Pictures of a homecoming for a marine recently returned from Iraq , great pictures, and a great tribute form the Patriot Guards!
Tipsters lead to capture of south Baghdad’s most wanted terrorist, cache
Friday, 20 July 2007
2nd Brigade Combat Team
10th Mountain Division Public Affairs Office
AL-DHOUR — With two well-timed phone calls, Iraqi civilians made a few Soldiers’ day recently.
The first tipster called Troop C, 1st Squadron, 89th Cavalry Regiment, 2nd Brigade Combat Team, 10th Mountain Division (Light Infantry) out of Fort Drum, N.Y., and alerted them to a cache south of the village of Al-Dhour, south of Baghdad.
The troop responded, located the buried weapons, and was only five minutes into the process of digging them up when they got another call.
A man claimed he had the 2nd BCT’s top high-value target and would deliver him to coalition custody. The man and Capt. Adam Sawyer, Troop C commander, agreed on a pickup site.
The Soldiers hastily re-buried the cache and moved out. When the vehicle arrived, they stopped it and took the most wanted man and two other men into custody.
Some of the Soldiers were still able to see the cache from their vantage point, and were surprised to see a civilian pickup truck stop there and begin hastily loading the weapons into the bed of the truck.
They engaged the vehicle with an M-240 machine gun. The men tried to flee, but the Troop C Soldiers detained them all and called an explosive ordnance disposal team to destroy the weapons.
Sawyer, a native of Reading, Pa., was jubilant about the operation.
“All of this was possible because of sources we’ve developed, through local-national engagements and working with the residents of the area,” he said. “It’s our work with the people in these areas, our relations with them, paying off.
The primary target is allegedly responsible for shooting down an AH-64 helicopter in April 2006, the abductions of two Soldiers in June 2006, and complex attacks on patrol bases and terrorist acts against both coalition forces and Iraqi civilians.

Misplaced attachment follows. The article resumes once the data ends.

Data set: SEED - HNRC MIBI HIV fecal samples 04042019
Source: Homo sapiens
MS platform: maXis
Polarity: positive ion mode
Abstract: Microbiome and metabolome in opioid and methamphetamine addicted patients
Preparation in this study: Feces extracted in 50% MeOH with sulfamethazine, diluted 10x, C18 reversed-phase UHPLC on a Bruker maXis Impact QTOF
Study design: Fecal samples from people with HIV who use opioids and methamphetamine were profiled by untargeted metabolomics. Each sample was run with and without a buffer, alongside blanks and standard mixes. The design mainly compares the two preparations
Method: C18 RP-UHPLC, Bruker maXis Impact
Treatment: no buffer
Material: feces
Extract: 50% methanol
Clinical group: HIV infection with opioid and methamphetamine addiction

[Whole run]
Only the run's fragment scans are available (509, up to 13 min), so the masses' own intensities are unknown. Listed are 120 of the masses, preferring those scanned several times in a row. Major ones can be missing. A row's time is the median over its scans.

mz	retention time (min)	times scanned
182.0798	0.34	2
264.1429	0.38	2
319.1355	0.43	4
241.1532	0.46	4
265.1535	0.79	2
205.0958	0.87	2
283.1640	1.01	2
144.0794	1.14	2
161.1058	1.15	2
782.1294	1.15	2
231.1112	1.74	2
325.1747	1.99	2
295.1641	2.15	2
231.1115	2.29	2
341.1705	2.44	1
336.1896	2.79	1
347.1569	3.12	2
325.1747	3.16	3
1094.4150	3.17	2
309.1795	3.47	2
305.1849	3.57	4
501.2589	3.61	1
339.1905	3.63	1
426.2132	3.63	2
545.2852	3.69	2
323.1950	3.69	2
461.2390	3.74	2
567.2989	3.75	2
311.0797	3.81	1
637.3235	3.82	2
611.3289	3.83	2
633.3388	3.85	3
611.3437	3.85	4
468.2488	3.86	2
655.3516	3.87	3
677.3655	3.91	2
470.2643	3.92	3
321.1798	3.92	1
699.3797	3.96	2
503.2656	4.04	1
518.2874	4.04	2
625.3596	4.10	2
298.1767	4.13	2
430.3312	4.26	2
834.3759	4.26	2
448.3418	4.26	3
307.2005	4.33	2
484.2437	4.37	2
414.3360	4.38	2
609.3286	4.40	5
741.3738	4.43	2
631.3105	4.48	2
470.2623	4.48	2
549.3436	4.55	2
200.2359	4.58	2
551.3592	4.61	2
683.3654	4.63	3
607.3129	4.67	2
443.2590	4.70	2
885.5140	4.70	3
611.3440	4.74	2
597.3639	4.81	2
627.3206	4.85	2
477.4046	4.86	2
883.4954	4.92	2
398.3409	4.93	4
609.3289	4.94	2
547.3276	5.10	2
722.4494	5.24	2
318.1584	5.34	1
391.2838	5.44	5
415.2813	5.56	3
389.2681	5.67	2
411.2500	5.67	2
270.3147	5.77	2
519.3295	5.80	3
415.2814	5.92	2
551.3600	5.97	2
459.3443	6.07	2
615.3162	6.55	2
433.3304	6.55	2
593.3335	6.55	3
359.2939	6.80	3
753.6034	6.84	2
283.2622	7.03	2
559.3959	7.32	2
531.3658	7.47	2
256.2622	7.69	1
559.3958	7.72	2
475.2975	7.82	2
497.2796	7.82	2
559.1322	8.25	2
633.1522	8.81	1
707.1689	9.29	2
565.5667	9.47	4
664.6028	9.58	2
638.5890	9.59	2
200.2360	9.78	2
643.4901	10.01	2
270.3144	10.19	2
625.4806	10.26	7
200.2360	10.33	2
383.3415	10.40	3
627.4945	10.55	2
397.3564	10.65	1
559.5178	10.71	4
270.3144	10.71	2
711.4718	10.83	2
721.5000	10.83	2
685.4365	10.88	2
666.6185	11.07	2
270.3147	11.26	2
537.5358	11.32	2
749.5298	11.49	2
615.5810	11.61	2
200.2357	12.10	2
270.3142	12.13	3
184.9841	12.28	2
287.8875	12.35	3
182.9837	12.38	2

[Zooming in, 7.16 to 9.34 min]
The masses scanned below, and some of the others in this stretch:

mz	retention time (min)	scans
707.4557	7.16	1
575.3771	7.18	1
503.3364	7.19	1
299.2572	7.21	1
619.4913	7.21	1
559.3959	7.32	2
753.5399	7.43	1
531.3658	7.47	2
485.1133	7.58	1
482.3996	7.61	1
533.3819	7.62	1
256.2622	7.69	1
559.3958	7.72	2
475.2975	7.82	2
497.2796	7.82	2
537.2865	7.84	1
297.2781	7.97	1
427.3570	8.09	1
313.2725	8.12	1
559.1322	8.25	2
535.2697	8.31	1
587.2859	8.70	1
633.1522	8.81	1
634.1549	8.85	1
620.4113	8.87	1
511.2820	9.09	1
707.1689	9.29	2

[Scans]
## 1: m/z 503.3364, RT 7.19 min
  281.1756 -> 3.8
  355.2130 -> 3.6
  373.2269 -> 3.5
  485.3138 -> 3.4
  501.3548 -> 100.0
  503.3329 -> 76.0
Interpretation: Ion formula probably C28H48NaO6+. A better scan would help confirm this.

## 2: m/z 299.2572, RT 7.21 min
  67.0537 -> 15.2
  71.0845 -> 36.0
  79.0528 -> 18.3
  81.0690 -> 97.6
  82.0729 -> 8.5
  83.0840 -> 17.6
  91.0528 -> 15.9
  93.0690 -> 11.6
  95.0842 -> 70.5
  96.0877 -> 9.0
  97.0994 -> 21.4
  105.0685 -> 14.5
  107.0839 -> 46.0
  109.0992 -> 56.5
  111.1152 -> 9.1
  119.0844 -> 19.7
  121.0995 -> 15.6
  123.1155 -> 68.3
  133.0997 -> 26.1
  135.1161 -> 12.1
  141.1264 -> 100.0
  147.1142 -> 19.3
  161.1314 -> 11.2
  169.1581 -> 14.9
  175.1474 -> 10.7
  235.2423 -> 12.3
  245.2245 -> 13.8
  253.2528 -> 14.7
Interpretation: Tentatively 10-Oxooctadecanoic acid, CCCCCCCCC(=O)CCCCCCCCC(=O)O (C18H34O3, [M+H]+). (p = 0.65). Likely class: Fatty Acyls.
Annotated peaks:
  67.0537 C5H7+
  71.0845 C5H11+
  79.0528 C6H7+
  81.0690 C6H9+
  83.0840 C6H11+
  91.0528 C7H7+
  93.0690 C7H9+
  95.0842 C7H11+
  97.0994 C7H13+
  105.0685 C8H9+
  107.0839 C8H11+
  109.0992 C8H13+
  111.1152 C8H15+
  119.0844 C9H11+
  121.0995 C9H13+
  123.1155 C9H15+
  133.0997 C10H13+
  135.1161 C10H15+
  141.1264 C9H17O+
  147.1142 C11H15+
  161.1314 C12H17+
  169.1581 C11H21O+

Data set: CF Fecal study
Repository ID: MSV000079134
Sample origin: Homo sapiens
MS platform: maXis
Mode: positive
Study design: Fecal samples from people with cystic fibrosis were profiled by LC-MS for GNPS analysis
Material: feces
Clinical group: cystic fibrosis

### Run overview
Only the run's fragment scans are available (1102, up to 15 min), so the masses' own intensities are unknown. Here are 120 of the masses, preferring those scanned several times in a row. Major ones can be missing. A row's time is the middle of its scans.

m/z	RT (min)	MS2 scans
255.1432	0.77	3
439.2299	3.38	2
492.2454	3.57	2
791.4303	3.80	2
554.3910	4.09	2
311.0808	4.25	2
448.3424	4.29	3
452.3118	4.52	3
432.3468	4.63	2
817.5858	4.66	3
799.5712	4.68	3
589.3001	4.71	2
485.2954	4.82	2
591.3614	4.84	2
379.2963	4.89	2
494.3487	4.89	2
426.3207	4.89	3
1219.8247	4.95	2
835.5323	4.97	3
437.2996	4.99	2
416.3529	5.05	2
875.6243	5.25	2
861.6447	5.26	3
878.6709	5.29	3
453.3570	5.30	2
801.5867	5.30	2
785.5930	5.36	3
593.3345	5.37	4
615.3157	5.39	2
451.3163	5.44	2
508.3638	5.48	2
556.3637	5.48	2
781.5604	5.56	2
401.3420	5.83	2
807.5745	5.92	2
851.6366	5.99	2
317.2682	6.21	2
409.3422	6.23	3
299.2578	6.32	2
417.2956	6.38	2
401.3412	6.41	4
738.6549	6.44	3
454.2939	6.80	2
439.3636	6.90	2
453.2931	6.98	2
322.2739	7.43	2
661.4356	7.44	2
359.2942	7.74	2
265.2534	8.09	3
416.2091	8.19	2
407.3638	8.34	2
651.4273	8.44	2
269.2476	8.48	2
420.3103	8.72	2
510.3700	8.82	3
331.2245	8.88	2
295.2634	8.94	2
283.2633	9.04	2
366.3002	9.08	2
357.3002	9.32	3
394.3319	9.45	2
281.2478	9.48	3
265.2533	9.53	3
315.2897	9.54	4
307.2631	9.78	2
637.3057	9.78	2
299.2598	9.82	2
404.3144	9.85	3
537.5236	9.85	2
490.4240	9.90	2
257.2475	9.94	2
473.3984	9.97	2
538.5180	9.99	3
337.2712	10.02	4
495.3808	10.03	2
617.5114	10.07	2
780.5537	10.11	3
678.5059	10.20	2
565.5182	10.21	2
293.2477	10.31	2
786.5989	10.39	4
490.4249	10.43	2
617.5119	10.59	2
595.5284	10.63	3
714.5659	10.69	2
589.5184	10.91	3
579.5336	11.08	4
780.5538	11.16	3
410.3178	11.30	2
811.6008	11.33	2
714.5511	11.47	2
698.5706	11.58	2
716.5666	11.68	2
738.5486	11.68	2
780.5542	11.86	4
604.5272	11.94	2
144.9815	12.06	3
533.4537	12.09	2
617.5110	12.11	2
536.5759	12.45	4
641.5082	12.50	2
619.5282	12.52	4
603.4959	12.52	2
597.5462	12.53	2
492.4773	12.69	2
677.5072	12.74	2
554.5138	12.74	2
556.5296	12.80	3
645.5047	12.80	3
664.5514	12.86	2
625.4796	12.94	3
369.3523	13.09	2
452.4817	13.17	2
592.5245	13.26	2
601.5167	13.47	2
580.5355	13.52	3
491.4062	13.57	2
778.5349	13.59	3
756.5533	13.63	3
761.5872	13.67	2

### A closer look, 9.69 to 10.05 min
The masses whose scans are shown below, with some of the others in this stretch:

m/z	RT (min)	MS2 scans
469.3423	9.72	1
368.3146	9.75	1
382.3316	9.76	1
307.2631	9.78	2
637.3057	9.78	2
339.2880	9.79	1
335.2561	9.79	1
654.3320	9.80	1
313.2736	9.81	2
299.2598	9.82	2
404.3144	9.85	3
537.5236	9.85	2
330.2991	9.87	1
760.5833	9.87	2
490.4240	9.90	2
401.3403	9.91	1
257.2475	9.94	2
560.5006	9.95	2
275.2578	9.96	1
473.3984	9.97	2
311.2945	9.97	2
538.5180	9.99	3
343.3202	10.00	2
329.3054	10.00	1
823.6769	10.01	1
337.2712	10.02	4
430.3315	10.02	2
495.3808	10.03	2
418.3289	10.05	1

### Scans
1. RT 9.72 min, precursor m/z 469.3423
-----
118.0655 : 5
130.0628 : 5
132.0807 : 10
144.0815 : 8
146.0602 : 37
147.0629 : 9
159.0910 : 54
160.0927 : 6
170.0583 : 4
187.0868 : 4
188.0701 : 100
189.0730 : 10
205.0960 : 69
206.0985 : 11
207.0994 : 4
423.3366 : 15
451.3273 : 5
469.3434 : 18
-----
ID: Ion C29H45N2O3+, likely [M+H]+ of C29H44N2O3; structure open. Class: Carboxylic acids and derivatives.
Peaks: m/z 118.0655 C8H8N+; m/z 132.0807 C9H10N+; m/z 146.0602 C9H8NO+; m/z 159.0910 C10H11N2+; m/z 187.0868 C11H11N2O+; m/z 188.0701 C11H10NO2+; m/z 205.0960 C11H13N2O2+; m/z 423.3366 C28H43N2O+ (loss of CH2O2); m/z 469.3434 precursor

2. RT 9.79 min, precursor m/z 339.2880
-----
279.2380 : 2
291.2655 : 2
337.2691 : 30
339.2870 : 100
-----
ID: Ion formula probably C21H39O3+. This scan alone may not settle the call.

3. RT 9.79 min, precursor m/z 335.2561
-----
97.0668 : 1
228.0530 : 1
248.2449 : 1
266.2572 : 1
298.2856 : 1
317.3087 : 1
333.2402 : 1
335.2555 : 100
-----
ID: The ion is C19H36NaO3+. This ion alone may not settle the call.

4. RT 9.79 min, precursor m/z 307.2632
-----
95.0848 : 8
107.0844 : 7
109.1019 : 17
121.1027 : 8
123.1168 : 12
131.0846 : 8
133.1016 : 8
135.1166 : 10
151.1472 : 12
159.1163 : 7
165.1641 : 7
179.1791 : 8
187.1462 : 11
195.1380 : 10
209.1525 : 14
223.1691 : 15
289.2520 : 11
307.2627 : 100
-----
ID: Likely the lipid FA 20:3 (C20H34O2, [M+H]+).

Additionally, he is believed to be the leader of an al-Qaida network, known to prey on the general public through intimidation and murder against those resisting compliance to the al-Qaida demands and decrees.
One of the detainees had been wounded in a previous engagement, and was taken to a coalition hospital for treatment. The other six are being held for further questioning.
Iraqi informants lead U.S. Soldiers to weapons, IED caches
Friday, 20 July 2007
2nd Brigade Combat Team
10th Mountain Division Public Affairs
RUSHDI MULLAH — Iraqi informants led coalition forces to three massive caches north of Rushdi Mullah, July 18.
Accompanying the informants were Soldiers of Company C, 2nd Battalion, 14th Infantry Regiment, 2nd Brigade Combat Team, 10th Mountain Division (Light Infantry) out of Fort Drum, N.Y., who helped seize the caches just 20 miles south of Baghdad.
“Over the last several weeks, the number of Iraqis who have been sharing tips with us is astounding,” said Maj. Web Wright, a spokesperson for the 2nd BCT. “There has been a turning of the tides against al-Qaida in this area. The people are tired of them and are turning their backs on AQI.”
All three caches were found buried in 55-gallon drums within 100 meters of one another.
The contents of the caches included 13 rocket propelled grenades, 150 bags of Russian mortar propellant charges, two 57 mm mortar rockets, an armor-piercing rocket propelled grenade, four cylindrical explosive charges, two square explosive charges, two hand-launched star cluster flares, a Russian fragmentary hand grenade, 25 mortar propellant charges, 100 12.7 mm DiSHKA heavy machine gun rounds, 20 25 mm rounds, a 75-round Ak-47 ammunition drum, three sniper rifle scopes, two mortar sights, 10 cell phone chargers, five radios, a pressure plate, a machine gun lower receiver, two 7.62 mm machine gun barrels, two bottles of glucose, four vehicle cell phone chargers, an improvised explosive device command wire initiator, a hands-free telephone headset, an eight-battery holder, four cell phone batteries, a 4.8 voltage rechargeable battery, a seven-piece antenna, two flip-open cell phones, four Motorola talk-abouts, a cordless phone, a cordless phone base, a toy cell phone improvised explosive device (IED) initiator, two phone cords, an antenna extension, two keyless-entry devices with IED initiator switches, two magnets, two circuit boards and various nuts and bolts.
Radio and cell phone accessories are commonly used to detonate IEDs.
An explosive ordnance disposal team destroyed the ordnance.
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